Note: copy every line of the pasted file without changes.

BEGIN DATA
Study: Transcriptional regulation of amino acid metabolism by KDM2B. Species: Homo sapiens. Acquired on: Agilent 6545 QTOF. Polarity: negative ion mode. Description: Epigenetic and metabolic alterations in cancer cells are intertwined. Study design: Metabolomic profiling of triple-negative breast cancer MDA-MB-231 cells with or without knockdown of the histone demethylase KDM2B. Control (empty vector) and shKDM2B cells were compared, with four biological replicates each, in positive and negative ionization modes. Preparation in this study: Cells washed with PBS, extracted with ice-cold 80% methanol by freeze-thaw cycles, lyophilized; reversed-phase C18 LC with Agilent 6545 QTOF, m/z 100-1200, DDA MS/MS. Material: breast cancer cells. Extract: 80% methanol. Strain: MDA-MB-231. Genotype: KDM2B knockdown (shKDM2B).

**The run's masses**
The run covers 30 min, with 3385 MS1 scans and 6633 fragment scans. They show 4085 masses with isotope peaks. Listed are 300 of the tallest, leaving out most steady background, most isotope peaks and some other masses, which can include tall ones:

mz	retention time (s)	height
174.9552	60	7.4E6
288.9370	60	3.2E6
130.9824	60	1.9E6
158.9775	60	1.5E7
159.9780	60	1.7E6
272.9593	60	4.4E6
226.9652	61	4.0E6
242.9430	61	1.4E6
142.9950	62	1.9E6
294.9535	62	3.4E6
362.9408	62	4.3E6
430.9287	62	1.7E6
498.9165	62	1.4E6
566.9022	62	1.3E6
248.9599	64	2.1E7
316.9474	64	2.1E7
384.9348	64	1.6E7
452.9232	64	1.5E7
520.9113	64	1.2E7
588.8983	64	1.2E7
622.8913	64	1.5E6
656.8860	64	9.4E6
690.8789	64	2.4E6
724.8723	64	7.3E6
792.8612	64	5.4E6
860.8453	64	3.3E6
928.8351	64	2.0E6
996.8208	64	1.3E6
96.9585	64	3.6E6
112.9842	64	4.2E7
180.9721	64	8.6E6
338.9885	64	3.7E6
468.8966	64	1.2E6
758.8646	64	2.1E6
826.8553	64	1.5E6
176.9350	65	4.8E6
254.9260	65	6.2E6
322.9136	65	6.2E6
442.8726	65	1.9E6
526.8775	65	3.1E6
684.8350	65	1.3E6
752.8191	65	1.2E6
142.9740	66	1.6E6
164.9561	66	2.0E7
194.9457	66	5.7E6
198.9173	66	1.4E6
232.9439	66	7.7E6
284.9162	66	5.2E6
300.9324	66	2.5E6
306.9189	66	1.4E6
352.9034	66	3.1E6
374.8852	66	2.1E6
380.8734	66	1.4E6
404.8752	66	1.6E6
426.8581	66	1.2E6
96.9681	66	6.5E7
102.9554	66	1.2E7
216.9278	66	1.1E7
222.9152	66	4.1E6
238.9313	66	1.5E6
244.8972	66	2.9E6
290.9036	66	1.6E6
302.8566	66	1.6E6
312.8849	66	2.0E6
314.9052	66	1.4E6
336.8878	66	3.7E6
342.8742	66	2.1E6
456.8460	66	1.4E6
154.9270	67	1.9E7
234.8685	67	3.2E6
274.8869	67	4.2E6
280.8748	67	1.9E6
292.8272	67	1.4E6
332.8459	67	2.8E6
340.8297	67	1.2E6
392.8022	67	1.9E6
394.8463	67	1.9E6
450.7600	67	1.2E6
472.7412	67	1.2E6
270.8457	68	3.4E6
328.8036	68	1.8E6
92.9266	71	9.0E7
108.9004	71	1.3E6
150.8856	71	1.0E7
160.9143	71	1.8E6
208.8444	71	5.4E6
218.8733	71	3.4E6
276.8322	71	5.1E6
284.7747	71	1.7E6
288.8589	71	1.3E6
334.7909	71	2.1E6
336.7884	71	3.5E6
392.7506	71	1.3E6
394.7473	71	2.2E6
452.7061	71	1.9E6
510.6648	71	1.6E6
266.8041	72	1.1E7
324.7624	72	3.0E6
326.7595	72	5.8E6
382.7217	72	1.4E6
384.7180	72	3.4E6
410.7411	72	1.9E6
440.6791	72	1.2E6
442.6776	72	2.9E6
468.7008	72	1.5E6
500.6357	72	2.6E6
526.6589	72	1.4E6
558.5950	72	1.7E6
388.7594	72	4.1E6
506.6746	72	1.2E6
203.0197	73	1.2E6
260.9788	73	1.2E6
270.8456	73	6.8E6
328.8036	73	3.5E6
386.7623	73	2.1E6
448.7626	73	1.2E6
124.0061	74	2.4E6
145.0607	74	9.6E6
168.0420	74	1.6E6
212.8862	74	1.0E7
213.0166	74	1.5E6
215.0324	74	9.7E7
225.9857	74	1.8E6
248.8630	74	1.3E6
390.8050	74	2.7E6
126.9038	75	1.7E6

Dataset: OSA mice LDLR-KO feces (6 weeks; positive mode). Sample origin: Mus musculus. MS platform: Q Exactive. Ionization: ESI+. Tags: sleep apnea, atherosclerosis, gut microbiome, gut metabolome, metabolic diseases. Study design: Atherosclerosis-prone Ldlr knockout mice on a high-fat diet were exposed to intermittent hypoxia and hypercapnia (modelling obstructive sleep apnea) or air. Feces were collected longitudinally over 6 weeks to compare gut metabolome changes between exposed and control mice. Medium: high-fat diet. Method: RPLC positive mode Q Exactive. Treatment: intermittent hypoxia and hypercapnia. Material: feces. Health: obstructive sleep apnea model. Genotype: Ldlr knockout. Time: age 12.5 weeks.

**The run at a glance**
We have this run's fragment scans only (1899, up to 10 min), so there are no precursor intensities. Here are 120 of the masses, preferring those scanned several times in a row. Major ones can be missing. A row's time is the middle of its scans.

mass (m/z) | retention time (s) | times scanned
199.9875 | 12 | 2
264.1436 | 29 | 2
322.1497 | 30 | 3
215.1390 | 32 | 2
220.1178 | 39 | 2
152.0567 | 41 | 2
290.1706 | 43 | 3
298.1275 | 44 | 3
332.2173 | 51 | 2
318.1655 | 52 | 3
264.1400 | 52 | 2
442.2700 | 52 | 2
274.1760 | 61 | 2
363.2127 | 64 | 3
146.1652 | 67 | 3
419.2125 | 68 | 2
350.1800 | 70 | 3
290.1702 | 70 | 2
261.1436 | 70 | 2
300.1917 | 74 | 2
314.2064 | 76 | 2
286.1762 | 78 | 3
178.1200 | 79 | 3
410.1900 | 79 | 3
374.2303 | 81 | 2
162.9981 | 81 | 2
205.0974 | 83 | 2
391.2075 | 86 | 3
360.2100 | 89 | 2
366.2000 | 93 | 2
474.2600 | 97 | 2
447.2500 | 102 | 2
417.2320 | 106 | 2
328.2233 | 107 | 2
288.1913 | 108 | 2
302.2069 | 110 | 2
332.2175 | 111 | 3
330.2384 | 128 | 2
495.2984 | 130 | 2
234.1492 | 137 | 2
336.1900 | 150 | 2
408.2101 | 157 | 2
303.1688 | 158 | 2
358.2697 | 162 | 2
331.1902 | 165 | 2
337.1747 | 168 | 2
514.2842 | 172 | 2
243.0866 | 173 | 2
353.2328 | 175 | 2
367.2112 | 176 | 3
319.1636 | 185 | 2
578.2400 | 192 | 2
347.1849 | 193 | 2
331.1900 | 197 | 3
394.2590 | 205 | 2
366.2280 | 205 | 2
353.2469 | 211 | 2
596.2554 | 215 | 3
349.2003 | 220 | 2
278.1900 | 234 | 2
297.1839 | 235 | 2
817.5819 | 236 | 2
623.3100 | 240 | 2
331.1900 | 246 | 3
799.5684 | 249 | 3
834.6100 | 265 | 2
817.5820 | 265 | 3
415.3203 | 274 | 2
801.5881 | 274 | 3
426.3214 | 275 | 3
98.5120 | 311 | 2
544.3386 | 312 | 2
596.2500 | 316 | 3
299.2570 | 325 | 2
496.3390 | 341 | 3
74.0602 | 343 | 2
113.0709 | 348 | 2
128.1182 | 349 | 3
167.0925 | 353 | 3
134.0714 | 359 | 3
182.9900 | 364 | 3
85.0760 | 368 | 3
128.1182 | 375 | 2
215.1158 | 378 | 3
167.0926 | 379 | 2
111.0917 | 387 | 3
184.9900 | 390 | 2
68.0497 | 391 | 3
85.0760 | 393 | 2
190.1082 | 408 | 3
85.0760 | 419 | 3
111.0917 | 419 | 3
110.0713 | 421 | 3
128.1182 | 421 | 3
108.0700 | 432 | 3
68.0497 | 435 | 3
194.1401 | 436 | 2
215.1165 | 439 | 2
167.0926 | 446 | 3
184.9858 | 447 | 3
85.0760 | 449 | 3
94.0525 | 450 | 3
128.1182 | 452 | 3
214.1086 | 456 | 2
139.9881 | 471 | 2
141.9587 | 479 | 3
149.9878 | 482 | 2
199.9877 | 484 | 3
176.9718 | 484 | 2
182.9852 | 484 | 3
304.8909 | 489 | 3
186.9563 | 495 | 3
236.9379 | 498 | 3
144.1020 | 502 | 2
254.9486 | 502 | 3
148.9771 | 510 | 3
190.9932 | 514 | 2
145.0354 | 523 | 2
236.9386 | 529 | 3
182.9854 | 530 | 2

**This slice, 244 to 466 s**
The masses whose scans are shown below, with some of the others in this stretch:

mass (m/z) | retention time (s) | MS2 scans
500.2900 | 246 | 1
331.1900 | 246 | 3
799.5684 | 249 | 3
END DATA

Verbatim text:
Study: Transcriptional regulation of amino acid metabolism by KDM2B. Species: Homo sapiens. Acquired on: Agilent 6545 QTOF. Polarity: negative ion mode. Description: Epigenetic and metabolic alterations in cancer cells are intertwined. Study design: Metabolomic profiling of triple-negative breast cancer MDA-MB-231 cells with or without knockdown of the histone demethylase KDM2B. Control (empty vector) and shKDM2B cells were compared, with four biological replicates each, in positive and negative ionization modes. Preparation in this study: Cells washed with PBS, extracted with ice-cold 80% methanol by freeze-thaw cycles, lyophilized; reversed-phase C18 LC with Agilent 6545 QTOF, m/z 100-1200, DDA MS/MS. Material: breast cancer cells. Extract: 80% methanol. Strain: MDA-MB-231. Genotype: KDM2B knockdown (shKDM2B).

**The run's masses**
The run covers 30 min, with 3385 MS1 scans and 6633 fragment scans. They show 4085 masses with isotope peaks. Listed are 300 of the tallest, leaving out most steady background, most isotope peaks and some other masses, which can include tall ones:

mz	retention time (s)	height
174.9552	60	7.4E6
288.9370	60	3.2E6
130.9824	60	1.9E6
158.9775	60	1.5E7
159.9780	60	1.7E6
272.9593	60	4.4E6
226.9652	61	4.0E6
242.9430	61	1.4E6
142.9950	62	1.9E6
294.9535	62	3.4E6
362.9408	62	4.3E6
430.9287	62	1.7E6
498.9165	62	1.4E6
566.9022	62	1.3E6
248.9599	64	2.1E7
316.9474	64	2.1E7
384.9348	64	1.6E7
452.9232	64	1.5E7
520.9113	64	1.2E7
588.8983	64	1.2E7
622.8913	64	1.5E6
656.8860	64	9.4E6
690.8789	64	2.4E6
724.8723	64	7.3E6
792.8612	64	5.4E6
860.8453	64	3.3E6
928.8351	64	2.0E6
996.8208	64	1.3E6
96.9585	64	3.6E6
112.9842	64	4.2E7
180.9721	64	8.6E6
338.9885	64	3.7E6
468.8966	64	1.2E6
758.8646	64	2.1E6
826.8553	64	1.5E6
176.9350	65	4.8E6
254.9260	65	6.2E6
322.9136	65	6.2E6
442.8726	65	1.9E6
526.8775	65	3.1E6
684.8350	65	1.3E6
752.8191	65	1.2E6
142.9740	66	1.6E6
164.9561	66	2.0E7
194.9457	66	5.7E6
198.9173	66	1.4E6
232.9439	66	7.7E6
284.9162	66	5.2E6
300.9324	66	2.5E6
306.9189	66	1.4E6
352.9034	66	3.1E6
374.8852	66	2.1E6
380.8734	66	1.4E6
404.8752	66	1.6E6
426.8581	66	1.2E6
96.9681	66	6.5E7
102.9554	66	1.2E7
216.9278	66	1.1E7
222.9152	66	4.1E6
238.9313	66	1.5E6
244.8972	66	2.9E6
290.9036	66	1.6E6
302.8566	66	1.6E6
312.8849	66	2.0E6
314.9052	66	1.4E6
336.8878	66	3.7E6
342.8742	66	2.1E6
456.8460	66	1.4E6
154.9270	67	1.9E7
234.8685	67	3.2E6
274.8869	67	4.2E6
280.8748	67	1.9E6
292.8272	67	1.4E6
332.8459	67	2.8E6
340.8297	67	1.2E6
392.8022	67	1.9E6
394.8463	67	1.9E6
450.7600	67	1.2E6
472.7412	67	1.2E6
270.8457	68	3.4E6
328.8036	68	1.8E6
92.9266	71	9.0E7
108.9004	71	1.3E6
150.8856	71	1.0E7
160.9143	71	1.8E6
208.8444	71	5.4E6
218.8733	71	3.4E6
276.8322	71	5.1E6
284.7747	71	1.7E6
288.8589	71	1.3E6
334.7909	71	2.1E6
336.7884	71	3.5E6
392.7506	71	1.3E6
394.7473	71	2.2E6
452.7061	71	1.9E6
510.6648	71	1.6E6
266.8041	72	1.1E7
324.7624	72	3.0E6
326.7595	72	5.8E6
382.7217	72	1.4E6
384.7180	72	3.4E6
410.7411	72	1.9E6
440.6791	72	1.2E6
442.6776	72	2.9E6
468.7008	72	1.5E6
500.6357	72	2.6E6
526.6589	72	1.4E6
558.5950	72	1.7E6
388.7594	72	4.1E6
506.6746	72	1.2E6
203.0197	73	1.2E6
260.9788	73	1.2E6
270.8456	73	6.8E6
328.8036	73	3.5E6
386.7623	73	2.1E6
448.7626	73	1.2E6
124.0061	74	2.4E6
145.0607	74	9.6E6
168.0420	74	1.6E6
212.8862	74	1.0E7
213.0166	74	1.5E6
215.0324	74	9.7E7
225.9857	74	1.8E6
248.8630	74	1.3E6
390.8050	74	2.7E6
126.9038	75	1.7E6

Dataset: OSA mice LDLR-KO feces (6 weeks; positive mode). Sample origin: Mus musculus. MS platform: Q Exactive. Ionization: ESI+. Tags: sleep apnea, atherosclerosis, gut microbiome, gut metabolome, metabolic diseases. Study design: Atherosclerosis-prone Ldlr knockout mice on a high-fat diet were exposed to intermittent hypoxia and hypercapnia (modelling obstructive sleep apnea) or air. Feces were collected longitudinally over 6 weeks to compare gut metabolome changes between exposed and control mice. Medium: high-fat diet. Method: RPLC positive mode Q Exactive. Treatment: intermittent hypoxia and hypercapnia. Material: feces. Health: obstructive sleep apnea model. Genotype: Ldlr knockout. Time: age 12.5 weeks.

**The run at a glance**
We have this run's fragment scans only (1899, up to 10 min), so there are no precursor intensities. Here are 120 of the masses, preferring those scanned several times in a row. Major ones can be missing. A row's time is the middle of its scans.

mass (m/z) | retention time (s) | times scanned
199.9875 | 12 | 2
264.1436 | 29 | 2
322.1497 | 30 | 3
215.1390 | 32 | 2
220.1178 | 39 | 2
152.0567 | 41 | 2
290.1706 | 43 | 3
298.1275 | 44 | 3
332.2173 | 51 | 2
318.1655 | 52 | 3
264.1400 | 52 | 2
442.2700 | 52 | 2
274.1760 | 61 | 2
363.2127 | 64 | 3
146.1652 | 67 | 3
419.2125 | 68 | 2
350.1800 | 70 | 3
290.1702 | 70 | 2
261.1436 | 70 | 2
300.1917 | 74 | 2
314.2064 | 76 | 2
286.1762 | 78 | 3
178.1200 | 79 | 3
410.1900 | 79 | 3
374.2303 | 81 | 2
162.9981 | 81 | 2
205.0974 | 83 | 2
391.2075 | 86 | 3
360.2100 | 89 | 2
366.2000 | 93 | 2
474.2600 | 97 | 2
447.2500 | 102 | 2
417.2320 | 106 | 2
328.2233 | 107 | 2
288.1913 | 108 | 2
302.2069 | 110 | 2
332.2175 | 111 | 3
330.2384 | 128 | 2
495.2984 | 130 | 2
234.1492 | 137 | 2
336.1900 | 150 | 2
408.2101 | 157 | 2
303.1688 | 158 | 2
358.2697 | 162 | 2
331.1902 | 165 | 2
337.1747 | 168 | 2
514.2842 | 172 | 2
243.0866 | 173 | 2
353.2328 | 175 | 2
367.2112 | 176 | 3
319.1636 | 185 | 2
578.2400 | 192 | 2
347.1849 | 193 | 2
331.1900 | 197 | 3
394.2590 | 205 | 2
366.2280 | 205 | 2
353.2469 | 211 | 2
596.2554 | 215 | 3
349.2003 | 220 | 2
278.1900 | 234 | 2
297.1839 | 235 | 2
817.5819 | 236 | 2
623.3100 | 240 | 2
331.1900 | 246 | 3
799.5684 | 249 | 3
834.6100 | 265 | 2
817.5820 | 265 | 3
415.3203 | 274 | 2
801.5881 | 274 | 3
426.3214 | 275 | 3
98.5120 | 311 | 2
544.3386 | 312 | 2
596.2500 | 316 | 3
299.2570 | 325 | 2
496.3390 | 341 | 3
74.0602 | 343 | 2
113.0709 | 348 | 2
128.1182 | 349 | 3
167.0925 | 353 | 3
134.0714 | 359 | 3
182.9900 | 364 | 3
85.0760 | 368 | 3
128.1182 | 375 | 2
215.1158 | 378 | 3
167.0926 | 379 | 2
111.0917 | 387 | 3
184.9900 | 390 | 2
68.0497 | 391 | 3
85.0760 | 393 | 2
190.1082 | 408 | 3
85.0760 | 419 | 3
111.0917 | 419 | 3
110.0713 | 421 | 3
128.1182 | 421 | 3
108.0700 | 432 | 3
68.0497 | 435 | 3
194.1401 | 436 | 2
215.1165 | 439 | 2
167.0926 | 446 | 3
184.9858 | 447 | 3
85.0760 | 449 | 3
94.0525 | 450 | 3
128.1182 | 452 | 3
214.1086 | 456 | 2
139.9881 | 471 | 2
141.9587 | 479 | 3
149.9878 | 482 | 2
199.9877 | 484 | 3
176.9718 | 484 | 2
182.9852 | 484 | 3
304.8909 | 489 | 3
186.9563 | 495 | 3
236.9379 | 498 | 3
144.1020 | 502 | 2
254.9486 | 502 | 3
148.9771 | 510 | 3
190.9932 | 514 | 2
145.0354 | 523 | 2
236.9386 | 529 | 3
182.9854 | 530 | 2

**This slice, 244 to 466 s**
The masses whose scans are shown below, with some of the others in this stretch:

mass (m/z) | retention time (s) | MS2 scans
500.2900 | 246 | 1
331.1900 | 246 | 3
799.5684 | 249 | 3